Jack Cassidy – designer and contemporary menswear buyer at Selfridges, which also stocks the collection – describes it as “refreshing” and “completely in line with what we see happening in menswear at the moment”; Frederick Lukoff, CEO of the Stella McCartney brand, adds, “There has always been a masculine side to what Stella does for her women’s collection. Tailoring is part of the DNA of the brand, and the values that we have in women’s and what Stella stands for translate well into men’s. We have always made a point of being an inclusive brand that can appeal to women of all ages and sizes, and we have that same ambition for men.”
Does McCartney herself have any particular demographic in mind, though? Her husband Alasdhair Willis may have worn an early sample from the collection (a four-button double-breasted black suit, £920) to a Paris Fashion Week runway show in October, but this offers no hint, she says. “There wasn’t any premeditation behind that,” she laughs. “In fact, it’s almost a bit naff: here’s my husband showing off my clothes. It just sort of happened.” So is there a specific “Stella McCartney Man”? “I’m not good at targeting people in that sense,” she says. “It’s an idea that sits uneasily on my shoulders. That’s just not how I work at all.”
Rather than being aimed at any specific group, the collection, McCartney declares, is a rallying cry to all those with Y chromosomes to shed their inhibitions. “You look at the clothes that inspire musicians, and they’re so incredible compared to those worn by men who aren’t allowing themselves to communicate through their clothing,” she says. “It’s such a liberating thing. Preparing the collection, we looked at a lot of images from a wide period of time, and you find yourself thinking, ‘Well, wouldn’t it be lovely if you could just drip-feed a little of that into men’s wardrobes again? Wouldn’t it be lovely if men were allowed to put even a tiny bit of emotion back into their clothing?’ I know how I Iike men to look, and I’m providing a wardrobe that’s equally for the boyfriend, brother, husband, friend or son of the Stella McCartney woman. It’s quite specific, but it might take a little time for guys to get it, because we only have one season at a time to say what we want to say.”
The new line, more than half a decade in the planning and “a brand within a brand”, as McCartney refers to it, is something the house is taking very seriously. “It really is a massive decision for us,” she says. Strictly speaking though, it’s not McCartney’s first foray into menswear. She’s made custom men’s pieces for rock royalty including David Bowie and Ronnie Wood, and, as part of her long-running relationship with Adidas, created the label’s kit for the national Olympic and Paralympic teams for London 2012 and Rio 2016. Other highlights from her CV include designing costumes for Madonna and Annie Lennox’s tours, Gwyneth Paltrow and Jude Law’s attire in the film Sky Captain and the World of Tomorrow, a 40-item collection for high-street fashion giant H&M and collections for GapKids.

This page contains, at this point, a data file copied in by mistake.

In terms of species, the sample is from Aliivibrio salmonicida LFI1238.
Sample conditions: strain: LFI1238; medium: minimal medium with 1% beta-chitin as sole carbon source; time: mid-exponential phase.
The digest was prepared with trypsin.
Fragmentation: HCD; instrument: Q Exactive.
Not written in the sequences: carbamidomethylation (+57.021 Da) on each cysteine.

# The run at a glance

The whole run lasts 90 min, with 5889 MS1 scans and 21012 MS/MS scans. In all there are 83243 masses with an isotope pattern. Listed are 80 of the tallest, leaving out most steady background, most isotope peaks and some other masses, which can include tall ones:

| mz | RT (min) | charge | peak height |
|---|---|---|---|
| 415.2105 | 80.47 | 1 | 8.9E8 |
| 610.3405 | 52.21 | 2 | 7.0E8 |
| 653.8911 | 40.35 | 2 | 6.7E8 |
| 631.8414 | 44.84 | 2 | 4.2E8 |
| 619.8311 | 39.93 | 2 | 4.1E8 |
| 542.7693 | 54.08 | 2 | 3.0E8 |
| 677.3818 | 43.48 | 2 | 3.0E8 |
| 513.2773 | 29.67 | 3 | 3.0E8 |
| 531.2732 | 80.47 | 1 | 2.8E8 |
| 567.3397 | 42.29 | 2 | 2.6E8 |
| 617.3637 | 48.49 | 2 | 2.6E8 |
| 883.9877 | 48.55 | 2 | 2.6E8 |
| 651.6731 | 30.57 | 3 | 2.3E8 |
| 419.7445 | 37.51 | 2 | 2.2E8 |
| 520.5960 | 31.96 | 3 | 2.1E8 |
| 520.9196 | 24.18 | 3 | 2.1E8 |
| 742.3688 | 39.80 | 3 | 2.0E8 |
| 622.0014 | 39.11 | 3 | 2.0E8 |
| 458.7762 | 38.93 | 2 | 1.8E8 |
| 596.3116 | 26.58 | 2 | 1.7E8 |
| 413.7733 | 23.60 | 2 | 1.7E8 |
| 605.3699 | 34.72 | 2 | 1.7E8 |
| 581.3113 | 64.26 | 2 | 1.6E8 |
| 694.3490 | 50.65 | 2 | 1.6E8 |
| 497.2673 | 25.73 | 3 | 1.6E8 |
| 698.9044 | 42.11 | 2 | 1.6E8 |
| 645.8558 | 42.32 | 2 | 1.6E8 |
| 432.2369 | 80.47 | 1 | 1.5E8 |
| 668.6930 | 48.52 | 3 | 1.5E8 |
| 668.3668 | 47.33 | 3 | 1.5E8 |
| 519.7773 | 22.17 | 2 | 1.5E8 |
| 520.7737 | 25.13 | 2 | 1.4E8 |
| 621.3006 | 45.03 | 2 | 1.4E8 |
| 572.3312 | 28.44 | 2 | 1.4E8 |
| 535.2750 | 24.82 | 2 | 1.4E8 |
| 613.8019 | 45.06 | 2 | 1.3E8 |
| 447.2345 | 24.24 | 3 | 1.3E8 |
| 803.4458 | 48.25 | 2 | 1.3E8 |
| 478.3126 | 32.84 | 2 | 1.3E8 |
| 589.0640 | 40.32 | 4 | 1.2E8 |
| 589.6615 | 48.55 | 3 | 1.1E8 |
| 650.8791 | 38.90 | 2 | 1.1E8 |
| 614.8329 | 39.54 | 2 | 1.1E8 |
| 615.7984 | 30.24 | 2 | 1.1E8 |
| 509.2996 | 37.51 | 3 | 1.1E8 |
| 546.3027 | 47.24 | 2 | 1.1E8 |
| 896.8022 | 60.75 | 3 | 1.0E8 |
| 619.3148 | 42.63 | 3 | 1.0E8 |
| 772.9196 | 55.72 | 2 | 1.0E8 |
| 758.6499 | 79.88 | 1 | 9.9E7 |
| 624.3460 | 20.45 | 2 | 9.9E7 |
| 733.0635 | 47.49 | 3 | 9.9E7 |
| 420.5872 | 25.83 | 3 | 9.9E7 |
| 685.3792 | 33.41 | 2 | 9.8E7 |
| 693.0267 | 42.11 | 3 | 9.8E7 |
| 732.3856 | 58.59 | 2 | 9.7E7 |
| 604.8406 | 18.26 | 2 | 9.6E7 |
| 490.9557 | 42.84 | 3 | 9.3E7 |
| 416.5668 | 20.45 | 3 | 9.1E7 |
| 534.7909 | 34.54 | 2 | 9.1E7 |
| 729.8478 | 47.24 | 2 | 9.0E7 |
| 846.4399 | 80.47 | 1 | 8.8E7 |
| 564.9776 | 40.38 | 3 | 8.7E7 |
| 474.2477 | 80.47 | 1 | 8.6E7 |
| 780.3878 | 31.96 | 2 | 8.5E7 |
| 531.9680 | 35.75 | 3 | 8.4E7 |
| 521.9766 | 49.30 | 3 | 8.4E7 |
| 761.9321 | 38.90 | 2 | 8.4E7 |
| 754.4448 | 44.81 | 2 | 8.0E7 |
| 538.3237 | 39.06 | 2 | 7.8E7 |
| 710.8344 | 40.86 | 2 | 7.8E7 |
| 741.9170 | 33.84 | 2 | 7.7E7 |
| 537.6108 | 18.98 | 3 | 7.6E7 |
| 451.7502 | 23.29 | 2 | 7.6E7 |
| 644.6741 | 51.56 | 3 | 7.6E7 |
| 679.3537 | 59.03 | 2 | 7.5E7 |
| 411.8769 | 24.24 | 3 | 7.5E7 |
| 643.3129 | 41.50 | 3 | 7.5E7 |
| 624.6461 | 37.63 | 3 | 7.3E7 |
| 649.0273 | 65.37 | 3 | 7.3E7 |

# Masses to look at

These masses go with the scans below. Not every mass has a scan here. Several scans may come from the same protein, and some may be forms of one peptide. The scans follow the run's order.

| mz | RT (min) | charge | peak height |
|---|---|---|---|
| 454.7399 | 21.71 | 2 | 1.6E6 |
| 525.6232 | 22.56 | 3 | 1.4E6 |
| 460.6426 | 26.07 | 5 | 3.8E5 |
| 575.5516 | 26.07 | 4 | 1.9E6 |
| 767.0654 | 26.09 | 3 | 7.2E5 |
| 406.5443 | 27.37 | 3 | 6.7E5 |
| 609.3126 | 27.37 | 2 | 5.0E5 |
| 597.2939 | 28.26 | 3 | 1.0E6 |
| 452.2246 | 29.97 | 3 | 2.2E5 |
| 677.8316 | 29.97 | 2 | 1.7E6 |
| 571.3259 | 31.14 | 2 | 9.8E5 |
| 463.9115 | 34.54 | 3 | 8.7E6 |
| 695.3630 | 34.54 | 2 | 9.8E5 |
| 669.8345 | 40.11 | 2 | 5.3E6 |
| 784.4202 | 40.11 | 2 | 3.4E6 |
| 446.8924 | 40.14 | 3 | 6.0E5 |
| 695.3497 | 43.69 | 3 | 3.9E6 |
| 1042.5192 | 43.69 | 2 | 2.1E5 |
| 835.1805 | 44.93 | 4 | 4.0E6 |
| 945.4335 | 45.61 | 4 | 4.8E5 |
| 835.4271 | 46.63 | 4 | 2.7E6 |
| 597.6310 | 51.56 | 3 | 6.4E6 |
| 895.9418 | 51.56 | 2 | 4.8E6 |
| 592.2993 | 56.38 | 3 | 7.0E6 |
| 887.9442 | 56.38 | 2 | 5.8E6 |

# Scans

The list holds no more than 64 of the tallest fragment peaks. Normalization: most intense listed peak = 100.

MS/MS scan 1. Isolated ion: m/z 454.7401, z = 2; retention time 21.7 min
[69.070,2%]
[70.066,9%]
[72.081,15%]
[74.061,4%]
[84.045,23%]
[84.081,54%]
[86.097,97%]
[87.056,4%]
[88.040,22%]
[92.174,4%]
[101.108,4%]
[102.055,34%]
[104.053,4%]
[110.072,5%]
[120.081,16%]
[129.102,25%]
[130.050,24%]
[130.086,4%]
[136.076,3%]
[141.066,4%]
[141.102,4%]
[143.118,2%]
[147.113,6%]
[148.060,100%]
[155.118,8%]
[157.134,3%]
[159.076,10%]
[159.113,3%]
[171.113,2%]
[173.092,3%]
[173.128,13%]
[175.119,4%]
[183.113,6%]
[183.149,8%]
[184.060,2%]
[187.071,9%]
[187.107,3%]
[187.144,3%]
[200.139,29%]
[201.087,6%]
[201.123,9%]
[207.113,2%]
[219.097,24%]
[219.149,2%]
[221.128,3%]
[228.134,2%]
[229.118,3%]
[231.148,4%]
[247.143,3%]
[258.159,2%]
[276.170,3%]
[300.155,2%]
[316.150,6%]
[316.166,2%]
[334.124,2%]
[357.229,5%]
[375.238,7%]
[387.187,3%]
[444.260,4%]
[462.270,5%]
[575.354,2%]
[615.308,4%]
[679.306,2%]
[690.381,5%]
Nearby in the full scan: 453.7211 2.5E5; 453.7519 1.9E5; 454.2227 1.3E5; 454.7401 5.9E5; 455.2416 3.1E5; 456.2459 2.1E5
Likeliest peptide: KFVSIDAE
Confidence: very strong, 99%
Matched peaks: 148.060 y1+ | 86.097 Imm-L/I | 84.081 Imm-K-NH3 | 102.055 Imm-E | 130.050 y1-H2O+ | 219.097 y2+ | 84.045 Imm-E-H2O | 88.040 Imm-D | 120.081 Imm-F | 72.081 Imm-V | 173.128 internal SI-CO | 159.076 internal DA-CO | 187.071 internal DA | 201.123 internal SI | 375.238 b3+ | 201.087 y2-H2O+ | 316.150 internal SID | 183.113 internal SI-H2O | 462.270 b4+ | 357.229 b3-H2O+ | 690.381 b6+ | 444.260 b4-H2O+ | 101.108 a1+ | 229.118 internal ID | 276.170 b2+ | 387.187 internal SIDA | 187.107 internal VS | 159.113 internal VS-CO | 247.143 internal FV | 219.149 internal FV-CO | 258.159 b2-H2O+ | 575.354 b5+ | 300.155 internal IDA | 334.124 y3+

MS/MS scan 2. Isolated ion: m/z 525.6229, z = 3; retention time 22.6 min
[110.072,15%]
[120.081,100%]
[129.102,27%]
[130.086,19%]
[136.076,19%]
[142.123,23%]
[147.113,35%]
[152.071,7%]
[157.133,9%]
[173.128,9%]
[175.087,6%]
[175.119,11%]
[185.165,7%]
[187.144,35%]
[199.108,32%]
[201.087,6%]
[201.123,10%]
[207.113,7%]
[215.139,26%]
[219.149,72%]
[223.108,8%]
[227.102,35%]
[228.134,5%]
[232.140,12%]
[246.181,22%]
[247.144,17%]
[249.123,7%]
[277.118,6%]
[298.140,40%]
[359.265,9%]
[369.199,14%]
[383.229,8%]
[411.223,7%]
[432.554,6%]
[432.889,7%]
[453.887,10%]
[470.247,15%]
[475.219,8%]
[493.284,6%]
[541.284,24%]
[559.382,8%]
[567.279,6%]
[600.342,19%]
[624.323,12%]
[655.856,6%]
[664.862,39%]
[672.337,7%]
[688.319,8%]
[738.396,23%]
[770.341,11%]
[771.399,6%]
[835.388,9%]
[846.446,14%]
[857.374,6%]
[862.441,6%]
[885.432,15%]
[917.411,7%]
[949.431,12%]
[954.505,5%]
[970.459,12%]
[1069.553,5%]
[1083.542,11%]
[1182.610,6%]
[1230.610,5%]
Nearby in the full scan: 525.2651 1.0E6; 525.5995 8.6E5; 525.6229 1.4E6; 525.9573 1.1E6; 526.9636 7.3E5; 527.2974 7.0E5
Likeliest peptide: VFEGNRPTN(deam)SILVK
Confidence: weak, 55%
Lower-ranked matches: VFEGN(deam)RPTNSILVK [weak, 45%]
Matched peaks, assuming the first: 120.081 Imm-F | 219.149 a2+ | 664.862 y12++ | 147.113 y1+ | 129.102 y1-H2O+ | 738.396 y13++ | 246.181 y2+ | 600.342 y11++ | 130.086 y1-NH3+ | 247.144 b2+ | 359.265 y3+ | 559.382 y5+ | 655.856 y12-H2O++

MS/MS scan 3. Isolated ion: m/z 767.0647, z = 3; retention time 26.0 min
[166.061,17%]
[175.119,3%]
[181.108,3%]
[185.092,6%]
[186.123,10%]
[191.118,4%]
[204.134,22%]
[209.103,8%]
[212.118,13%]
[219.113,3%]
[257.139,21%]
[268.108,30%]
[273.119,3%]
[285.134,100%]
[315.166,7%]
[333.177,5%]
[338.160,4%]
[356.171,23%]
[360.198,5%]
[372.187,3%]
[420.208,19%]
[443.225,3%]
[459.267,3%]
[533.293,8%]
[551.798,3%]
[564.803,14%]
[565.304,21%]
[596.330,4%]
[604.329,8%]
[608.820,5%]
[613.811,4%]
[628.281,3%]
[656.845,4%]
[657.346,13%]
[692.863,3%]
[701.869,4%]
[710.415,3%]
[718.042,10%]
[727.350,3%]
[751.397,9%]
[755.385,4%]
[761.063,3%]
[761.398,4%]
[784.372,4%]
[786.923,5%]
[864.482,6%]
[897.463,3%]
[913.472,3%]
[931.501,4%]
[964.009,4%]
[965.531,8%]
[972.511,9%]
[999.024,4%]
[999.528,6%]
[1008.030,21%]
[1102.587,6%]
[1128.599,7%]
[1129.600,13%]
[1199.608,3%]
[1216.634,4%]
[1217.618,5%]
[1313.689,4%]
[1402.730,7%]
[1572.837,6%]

The thread that runs through all these endeavours is, of course, a rigid ethical stance. Her mother Linda – the New York-born photographer and animal-rights activist who married the shortly to-be-former Beatle in March 1969 – inspired the entire family to turn vegetarian, and McCartney has refused to use leather and fur throughout her career. A broad focus on sustainable, responsible production remains at the vanguard of all the house’s endeavours. “It’s not something we want to shove in people’s faces,” she says. “We don’t want to make people feel bad if they’re not eco-warriors. The first thing I need to do is design clothes that you want to wear. That’s my job. Now, what I’d like to do is design clothes you want to wear that happen to be organic, be made of more sustainable materials and involve more mindful sourcing and manufacturing.”